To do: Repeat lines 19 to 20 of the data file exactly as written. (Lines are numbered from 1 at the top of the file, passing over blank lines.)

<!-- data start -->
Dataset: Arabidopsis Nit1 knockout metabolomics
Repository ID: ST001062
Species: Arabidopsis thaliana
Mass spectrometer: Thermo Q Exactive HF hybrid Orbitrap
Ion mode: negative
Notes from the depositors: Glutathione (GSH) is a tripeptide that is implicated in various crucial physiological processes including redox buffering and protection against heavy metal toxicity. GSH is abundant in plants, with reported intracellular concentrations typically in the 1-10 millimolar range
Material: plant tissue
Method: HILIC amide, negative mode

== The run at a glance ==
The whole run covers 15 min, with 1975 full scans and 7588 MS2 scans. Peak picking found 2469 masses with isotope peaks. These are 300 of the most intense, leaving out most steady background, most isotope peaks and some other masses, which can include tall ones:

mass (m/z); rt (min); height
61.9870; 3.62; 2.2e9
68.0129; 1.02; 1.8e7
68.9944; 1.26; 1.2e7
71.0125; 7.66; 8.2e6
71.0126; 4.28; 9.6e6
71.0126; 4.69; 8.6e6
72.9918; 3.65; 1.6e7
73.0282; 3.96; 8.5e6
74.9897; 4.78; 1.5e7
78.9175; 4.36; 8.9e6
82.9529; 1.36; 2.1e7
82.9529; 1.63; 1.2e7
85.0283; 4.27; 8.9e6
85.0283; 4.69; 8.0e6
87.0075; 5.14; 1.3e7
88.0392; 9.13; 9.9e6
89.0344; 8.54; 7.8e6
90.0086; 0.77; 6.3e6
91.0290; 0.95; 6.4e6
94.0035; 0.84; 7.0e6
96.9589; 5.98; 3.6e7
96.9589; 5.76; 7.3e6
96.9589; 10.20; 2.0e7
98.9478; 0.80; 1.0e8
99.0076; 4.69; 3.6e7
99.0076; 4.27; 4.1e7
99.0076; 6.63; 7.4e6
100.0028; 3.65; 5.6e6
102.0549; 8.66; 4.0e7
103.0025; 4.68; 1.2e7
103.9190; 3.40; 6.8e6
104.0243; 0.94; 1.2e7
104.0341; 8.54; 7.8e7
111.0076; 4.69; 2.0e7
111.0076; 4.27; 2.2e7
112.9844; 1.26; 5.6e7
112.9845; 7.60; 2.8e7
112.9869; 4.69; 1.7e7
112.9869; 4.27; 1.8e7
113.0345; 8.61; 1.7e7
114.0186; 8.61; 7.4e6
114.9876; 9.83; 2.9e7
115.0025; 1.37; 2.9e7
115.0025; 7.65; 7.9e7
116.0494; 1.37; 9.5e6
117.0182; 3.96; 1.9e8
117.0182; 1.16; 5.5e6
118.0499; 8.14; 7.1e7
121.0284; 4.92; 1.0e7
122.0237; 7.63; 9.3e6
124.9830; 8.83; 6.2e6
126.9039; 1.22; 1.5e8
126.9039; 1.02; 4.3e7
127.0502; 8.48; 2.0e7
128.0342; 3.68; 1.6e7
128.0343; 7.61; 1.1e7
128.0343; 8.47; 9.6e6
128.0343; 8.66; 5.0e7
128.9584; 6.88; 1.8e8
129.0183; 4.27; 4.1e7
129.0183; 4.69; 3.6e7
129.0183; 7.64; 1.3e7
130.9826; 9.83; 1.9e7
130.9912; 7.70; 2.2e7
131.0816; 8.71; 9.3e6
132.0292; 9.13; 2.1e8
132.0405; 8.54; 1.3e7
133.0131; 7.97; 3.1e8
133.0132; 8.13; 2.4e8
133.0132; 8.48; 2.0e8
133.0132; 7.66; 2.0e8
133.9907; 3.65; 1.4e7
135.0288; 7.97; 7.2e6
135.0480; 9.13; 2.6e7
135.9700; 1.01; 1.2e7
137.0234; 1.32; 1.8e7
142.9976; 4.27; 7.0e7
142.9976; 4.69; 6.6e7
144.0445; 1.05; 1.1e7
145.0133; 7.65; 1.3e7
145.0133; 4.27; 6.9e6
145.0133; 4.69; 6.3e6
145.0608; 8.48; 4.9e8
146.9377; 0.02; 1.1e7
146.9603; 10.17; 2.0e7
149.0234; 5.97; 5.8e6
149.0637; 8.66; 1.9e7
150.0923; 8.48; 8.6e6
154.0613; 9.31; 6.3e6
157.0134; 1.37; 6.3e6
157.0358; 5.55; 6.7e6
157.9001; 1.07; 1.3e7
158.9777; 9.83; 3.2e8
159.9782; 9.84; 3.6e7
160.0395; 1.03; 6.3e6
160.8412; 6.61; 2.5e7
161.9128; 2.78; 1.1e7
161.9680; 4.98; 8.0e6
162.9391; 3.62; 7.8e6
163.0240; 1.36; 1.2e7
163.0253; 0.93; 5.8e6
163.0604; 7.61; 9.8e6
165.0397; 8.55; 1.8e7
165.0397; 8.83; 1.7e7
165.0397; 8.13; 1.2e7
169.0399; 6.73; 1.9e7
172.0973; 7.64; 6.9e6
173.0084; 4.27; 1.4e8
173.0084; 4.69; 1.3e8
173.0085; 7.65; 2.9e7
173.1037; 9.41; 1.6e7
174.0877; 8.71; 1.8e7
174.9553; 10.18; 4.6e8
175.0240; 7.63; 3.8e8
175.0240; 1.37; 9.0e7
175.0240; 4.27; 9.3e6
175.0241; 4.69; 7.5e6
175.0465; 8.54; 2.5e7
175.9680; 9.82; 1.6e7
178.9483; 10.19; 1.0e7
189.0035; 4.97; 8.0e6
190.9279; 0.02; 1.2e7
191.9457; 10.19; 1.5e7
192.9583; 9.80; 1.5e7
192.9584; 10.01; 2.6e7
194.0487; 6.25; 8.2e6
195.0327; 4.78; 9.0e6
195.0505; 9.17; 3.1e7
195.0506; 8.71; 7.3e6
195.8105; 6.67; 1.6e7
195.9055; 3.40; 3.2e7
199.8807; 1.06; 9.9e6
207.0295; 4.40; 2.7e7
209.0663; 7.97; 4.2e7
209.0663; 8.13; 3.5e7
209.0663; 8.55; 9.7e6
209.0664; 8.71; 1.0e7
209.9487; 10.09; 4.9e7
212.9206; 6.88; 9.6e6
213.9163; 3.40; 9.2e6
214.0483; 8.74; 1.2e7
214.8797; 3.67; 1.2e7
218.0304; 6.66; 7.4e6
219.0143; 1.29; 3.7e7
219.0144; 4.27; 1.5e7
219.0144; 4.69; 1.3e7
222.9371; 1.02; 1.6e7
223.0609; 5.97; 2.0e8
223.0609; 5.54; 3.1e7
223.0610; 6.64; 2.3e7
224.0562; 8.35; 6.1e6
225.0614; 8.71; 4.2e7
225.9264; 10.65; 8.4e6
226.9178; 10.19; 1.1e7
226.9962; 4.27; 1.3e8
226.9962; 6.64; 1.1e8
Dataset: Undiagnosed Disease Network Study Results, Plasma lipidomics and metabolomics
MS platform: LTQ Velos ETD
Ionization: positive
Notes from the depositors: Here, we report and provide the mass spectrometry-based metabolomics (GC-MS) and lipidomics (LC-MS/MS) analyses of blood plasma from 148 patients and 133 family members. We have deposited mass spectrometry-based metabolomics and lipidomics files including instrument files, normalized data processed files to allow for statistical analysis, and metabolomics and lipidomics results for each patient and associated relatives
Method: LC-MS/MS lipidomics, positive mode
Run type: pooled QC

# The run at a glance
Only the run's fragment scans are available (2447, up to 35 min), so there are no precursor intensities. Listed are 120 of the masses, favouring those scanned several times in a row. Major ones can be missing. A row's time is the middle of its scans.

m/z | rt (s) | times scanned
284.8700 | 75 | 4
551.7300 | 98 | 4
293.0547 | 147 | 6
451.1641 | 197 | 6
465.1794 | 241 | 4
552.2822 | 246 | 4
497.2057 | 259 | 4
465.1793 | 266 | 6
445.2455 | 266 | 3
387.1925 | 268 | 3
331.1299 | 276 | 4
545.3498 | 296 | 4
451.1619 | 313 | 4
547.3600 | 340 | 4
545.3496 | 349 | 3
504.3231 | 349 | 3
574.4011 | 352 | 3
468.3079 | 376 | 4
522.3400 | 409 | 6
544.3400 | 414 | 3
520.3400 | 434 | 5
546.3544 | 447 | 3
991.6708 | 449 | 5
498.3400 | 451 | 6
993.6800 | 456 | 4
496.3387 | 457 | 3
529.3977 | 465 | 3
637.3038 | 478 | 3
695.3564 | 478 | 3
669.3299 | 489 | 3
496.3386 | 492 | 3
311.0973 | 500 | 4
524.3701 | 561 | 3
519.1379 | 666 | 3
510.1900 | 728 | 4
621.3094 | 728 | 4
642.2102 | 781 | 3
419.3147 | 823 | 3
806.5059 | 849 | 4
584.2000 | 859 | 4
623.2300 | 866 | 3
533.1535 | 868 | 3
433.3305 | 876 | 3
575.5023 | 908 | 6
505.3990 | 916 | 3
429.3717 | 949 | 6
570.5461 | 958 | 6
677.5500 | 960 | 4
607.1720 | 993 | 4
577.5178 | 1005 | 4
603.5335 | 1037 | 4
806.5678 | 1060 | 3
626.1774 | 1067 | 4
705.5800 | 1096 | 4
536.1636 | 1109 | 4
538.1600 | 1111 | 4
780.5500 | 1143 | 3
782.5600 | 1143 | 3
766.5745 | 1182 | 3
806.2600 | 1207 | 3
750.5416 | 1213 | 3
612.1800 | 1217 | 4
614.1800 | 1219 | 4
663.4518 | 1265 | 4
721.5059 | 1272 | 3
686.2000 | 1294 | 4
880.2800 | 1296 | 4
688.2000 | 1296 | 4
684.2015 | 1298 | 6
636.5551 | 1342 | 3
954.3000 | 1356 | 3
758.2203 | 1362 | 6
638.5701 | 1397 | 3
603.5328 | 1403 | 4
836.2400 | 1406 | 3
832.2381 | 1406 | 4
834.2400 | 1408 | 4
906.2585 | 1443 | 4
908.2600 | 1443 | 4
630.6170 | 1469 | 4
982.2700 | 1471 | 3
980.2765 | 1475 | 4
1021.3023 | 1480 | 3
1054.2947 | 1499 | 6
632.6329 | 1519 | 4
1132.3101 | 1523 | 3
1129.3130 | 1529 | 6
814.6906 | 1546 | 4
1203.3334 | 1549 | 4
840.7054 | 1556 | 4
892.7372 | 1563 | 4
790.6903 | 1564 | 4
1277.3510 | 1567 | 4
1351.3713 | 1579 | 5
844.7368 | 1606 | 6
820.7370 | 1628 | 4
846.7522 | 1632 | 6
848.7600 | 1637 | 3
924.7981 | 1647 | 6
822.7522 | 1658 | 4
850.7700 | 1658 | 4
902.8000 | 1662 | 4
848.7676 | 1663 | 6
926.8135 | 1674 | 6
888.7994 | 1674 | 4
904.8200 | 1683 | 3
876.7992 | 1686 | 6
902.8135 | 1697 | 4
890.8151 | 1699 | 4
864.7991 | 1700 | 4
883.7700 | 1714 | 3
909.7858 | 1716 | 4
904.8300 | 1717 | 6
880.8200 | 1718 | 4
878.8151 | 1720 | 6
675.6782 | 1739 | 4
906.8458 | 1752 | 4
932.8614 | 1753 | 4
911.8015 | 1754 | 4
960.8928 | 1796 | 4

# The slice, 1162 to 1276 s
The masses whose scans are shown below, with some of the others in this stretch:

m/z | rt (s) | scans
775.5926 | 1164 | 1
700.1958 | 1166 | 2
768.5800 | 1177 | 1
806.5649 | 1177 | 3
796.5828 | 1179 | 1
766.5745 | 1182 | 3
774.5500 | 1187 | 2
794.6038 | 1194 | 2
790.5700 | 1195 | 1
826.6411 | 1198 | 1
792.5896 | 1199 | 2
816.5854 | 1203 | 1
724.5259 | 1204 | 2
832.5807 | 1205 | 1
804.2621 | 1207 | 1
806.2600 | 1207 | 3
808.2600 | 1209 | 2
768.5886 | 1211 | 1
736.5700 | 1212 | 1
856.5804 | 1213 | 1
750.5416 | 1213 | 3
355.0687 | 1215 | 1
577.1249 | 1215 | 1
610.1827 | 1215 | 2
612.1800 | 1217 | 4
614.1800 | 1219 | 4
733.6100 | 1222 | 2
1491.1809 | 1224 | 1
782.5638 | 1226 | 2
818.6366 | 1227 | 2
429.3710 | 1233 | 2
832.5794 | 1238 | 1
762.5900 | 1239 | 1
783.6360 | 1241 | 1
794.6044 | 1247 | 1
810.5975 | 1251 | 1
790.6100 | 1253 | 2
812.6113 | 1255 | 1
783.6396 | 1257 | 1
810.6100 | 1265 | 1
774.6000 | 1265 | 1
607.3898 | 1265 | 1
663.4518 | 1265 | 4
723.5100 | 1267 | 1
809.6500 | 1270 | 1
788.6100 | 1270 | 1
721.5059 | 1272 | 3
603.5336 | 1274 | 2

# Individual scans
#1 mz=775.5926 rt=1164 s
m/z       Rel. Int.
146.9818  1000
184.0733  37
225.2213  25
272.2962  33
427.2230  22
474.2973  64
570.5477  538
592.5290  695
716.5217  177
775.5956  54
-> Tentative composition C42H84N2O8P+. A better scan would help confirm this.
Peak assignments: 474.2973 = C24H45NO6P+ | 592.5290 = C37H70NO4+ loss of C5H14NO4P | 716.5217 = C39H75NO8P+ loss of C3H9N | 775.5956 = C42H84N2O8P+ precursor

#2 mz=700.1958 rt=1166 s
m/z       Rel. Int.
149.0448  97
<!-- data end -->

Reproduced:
73.0282; 3.96; 8.5e6
74.9897; 4.78; 1.5e7